The C-arm

The August 20 continuous arm chair class is wrapping up and 16 guys are putting finishing touches on their chairs.  Mine is done, and I am very pleased with the way it came out.  I am frequently asked what is my favorite chair?  There is no debate. It is the c-arm (our short hand for continuous arm.)  This chair is beyond a doubt the most intensely designed piece of furniture ever developed.   It is layer after layer of subtle details that all have to work together.  When you make a good c-arm, you have accomplished a major achievement.  

I start the class with this analogy.  “Imagine you are in college taking a music appreciation class and you are about to study a major work by some famous composer.  The instructor does not begin by having  you listen to the entire orchestra.  Rather, he plays just the violins and then, discusses all the subtleties of their contribution.  Next, he plays you just the wind instruments, and once again points out the subtleties of their part.  Again, he has you listen to the just the percussion instruments, and then explains how they fit in.  This goes on until you have heard all the instruments individually by themselves, and you understand the role of each.  “Finally, the instructor plays the completed composition.  Because you know the role of each instrument, you are able to appreciate the piece in a way that would not be possible if you started out listening to the entire orchestra.”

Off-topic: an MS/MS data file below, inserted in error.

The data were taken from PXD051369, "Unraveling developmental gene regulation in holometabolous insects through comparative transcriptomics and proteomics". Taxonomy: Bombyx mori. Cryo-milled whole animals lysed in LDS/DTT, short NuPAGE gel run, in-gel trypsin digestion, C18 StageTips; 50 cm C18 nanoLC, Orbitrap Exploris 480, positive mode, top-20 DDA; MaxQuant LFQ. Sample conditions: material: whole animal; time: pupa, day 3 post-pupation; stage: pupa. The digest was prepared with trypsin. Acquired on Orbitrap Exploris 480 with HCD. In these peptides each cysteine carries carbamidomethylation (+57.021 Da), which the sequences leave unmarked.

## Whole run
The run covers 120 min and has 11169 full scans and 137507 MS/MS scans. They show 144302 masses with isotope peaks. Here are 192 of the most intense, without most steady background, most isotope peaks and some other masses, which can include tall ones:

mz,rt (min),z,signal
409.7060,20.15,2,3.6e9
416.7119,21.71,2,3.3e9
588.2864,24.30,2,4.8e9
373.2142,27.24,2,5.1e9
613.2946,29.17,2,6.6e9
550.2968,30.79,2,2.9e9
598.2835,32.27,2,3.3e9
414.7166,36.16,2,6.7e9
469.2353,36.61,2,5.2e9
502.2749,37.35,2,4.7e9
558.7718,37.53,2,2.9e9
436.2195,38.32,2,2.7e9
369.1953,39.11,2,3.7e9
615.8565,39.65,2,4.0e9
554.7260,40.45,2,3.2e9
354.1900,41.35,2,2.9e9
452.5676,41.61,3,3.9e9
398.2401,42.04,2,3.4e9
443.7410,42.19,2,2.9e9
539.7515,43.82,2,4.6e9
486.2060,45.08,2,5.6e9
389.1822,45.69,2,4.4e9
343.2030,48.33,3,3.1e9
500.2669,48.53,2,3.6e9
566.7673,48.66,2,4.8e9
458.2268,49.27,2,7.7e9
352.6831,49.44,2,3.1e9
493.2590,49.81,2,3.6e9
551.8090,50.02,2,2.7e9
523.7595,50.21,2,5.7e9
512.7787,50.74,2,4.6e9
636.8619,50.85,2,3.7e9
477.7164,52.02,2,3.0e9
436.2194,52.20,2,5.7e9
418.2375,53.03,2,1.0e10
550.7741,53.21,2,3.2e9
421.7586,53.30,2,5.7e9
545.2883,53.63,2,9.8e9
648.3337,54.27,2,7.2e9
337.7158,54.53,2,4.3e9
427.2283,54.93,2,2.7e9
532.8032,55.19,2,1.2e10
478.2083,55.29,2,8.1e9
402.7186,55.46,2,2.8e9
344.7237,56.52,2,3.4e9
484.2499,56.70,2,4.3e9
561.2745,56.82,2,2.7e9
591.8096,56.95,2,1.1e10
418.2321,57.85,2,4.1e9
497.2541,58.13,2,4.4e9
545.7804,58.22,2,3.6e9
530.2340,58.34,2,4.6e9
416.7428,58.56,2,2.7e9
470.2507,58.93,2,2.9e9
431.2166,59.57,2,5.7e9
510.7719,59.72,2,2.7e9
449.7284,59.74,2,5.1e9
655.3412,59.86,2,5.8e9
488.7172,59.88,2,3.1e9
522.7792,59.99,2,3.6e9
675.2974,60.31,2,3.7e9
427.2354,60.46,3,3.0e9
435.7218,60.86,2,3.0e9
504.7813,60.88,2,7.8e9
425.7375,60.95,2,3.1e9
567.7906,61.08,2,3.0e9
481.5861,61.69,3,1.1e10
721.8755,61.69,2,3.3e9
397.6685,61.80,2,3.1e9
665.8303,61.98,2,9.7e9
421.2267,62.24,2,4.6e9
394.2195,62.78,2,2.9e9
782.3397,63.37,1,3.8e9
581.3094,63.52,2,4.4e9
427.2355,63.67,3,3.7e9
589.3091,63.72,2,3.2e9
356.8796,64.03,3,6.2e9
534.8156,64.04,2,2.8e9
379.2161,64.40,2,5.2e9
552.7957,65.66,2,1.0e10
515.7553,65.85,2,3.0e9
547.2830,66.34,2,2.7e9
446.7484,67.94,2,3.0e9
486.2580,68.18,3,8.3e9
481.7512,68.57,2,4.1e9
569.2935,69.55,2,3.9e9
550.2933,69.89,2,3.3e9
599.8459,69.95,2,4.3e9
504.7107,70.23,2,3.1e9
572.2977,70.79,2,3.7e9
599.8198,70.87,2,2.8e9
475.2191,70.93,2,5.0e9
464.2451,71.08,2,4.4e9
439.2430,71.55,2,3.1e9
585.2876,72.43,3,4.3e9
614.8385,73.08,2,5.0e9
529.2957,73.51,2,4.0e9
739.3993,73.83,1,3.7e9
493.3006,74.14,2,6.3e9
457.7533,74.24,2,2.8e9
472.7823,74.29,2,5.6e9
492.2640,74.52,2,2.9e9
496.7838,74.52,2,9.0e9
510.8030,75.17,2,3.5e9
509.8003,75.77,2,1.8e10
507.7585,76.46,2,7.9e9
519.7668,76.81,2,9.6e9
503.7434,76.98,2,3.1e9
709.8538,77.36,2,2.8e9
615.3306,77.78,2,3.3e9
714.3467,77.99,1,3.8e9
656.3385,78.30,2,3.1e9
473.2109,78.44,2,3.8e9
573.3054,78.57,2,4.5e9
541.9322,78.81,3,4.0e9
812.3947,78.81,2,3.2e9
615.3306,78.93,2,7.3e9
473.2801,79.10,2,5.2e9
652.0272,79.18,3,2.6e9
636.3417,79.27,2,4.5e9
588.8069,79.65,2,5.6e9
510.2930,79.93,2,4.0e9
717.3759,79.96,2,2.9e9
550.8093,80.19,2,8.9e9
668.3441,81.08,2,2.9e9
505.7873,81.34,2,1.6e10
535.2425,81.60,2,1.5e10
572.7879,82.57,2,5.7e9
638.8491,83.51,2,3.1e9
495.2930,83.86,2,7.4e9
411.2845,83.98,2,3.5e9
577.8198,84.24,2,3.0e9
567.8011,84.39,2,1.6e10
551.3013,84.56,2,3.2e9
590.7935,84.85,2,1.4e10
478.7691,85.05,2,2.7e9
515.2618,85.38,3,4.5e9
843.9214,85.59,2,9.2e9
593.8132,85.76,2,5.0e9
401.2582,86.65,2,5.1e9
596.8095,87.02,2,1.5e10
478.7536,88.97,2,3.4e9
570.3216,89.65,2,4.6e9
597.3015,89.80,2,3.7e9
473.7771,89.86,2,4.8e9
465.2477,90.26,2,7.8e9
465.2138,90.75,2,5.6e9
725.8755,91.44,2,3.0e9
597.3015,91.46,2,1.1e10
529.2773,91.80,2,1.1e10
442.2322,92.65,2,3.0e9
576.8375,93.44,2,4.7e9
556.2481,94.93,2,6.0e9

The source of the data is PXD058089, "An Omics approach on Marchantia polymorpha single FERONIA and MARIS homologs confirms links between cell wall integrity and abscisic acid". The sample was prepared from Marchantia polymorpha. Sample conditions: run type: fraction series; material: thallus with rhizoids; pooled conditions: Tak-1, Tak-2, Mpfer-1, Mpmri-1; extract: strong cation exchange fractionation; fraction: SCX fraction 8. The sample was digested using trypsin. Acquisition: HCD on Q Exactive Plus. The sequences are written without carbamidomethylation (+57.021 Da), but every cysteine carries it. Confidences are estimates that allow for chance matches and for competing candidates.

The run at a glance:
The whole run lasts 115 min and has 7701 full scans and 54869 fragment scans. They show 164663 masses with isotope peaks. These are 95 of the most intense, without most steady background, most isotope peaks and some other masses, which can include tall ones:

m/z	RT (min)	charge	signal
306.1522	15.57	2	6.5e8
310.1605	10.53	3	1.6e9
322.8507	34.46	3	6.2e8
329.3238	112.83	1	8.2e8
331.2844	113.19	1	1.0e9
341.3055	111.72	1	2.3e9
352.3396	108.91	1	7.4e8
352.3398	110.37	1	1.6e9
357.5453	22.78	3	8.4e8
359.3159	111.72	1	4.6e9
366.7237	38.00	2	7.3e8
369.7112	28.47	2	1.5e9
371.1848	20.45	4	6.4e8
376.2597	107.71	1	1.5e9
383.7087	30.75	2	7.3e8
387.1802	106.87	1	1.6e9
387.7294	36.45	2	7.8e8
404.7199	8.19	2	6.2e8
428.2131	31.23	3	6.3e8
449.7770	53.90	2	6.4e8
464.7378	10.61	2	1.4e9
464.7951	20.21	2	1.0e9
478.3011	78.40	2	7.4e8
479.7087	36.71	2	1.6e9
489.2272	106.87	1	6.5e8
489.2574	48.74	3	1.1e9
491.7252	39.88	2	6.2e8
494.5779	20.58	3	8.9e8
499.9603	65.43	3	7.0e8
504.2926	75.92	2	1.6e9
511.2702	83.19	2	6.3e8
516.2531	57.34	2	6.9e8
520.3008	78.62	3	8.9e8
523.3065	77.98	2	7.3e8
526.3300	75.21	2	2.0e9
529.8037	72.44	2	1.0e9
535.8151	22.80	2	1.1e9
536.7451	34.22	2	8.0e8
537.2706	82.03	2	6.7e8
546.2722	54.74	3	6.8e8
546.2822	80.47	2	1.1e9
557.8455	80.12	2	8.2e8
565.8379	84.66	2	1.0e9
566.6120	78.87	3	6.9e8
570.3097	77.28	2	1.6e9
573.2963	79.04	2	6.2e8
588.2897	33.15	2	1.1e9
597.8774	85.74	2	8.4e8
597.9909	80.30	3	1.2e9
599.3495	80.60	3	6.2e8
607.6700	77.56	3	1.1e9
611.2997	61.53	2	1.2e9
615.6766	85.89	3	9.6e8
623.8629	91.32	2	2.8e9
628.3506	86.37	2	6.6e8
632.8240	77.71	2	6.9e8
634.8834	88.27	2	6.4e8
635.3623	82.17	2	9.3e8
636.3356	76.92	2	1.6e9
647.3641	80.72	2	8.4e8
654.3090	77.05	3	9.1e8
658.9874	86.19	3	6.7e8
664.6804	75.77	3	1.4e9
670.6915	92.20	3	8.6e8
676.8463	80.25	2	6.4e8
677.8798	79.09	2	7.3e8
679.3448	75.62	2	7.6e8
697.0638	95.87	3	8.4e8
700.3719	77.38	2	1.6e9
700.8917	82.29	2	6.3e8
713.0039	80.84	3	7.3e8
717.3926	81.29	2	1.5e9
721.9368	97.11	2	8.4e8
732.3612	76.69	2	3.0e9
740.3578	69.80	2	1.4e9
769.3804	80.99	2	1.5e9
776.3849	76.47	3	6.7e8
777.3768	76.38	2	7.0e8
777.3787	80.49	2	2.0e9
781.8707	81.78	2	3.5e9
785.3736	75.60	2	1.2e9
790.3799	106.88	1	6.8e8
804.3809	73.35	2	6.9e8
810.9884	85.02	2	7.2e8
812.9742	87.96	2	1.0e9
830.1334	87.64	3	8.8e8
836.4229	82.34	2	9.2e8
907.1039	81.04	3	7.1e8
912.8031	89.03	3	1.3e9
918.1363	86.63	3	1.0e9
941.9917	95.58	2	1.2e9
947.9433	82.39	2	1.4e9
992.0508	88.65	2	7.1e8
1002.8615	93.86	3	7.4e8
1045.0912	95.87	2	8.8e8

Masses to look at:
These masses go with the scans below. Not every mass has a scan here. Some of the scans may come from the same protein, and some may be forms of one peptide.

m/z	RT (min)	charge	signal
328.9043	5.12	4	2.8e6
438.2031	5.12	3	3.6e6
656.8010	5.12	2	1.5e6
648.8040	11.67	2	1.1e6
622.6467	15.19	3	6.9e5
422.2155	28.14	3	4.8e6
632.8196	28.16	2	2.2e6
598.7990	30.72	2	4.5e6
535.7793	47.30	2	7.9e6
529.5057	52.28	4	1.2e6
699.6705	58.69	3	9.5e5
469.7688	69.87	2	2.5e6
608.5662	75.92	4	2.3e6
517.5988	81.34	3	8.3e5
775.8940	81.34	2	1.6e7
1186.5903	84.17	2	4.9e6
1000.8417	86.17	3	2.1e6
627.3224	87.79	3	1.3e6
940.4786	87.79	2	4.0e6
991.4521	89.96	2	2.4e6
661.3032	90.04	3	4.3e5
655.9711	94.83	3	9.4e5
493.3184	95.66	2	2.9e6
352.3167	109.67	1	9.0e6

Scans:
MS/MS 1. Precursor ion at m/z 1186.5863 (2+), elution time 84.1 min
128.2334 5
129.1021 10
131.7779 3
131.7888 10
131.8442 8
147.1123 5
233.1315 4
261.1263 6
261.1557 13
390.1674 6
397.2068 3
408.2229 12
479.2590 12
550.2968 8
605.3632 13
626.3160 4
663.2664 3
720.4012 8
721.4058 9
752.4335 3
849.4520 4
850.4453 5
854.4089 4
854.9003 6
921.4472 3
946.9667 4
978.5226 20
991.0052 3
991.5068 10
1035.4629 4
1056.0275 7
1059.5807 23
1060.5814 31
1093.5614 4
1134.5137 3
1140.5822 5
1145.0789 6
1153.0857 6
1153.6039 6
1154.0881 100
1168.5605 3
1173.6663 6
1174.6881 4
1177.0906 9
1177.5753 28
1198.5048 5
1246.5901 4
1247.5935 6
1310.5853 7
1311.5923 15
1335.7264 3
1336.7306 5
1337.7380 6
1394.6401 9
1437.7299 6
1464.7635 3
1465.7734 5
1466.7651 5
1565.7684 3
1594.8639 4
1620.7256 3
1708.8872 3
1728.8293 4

That is how I start a c-arm class.  I point out all the individual layers of subtleties in the chair and I describe the contribution of each to the whole.  Then, as the students work through the week, adding each layer of detail to their chair, they appreciate why it is included, why each is important, and how it contributes to the whole composition.  I start with the elliptical back.  I explain how we will bend it around a semi-circle, but then before it is dry; bend it yet again to accomplish that important detail.  At this point, I show the class why a c-arm settee just does not work, which is undoubtedly why the old guys knew better than to make them.   This leads us into a discussion of fashionable versus good. While c-arm settees are popular right now, they are not good design, and the passage of time will reveal this.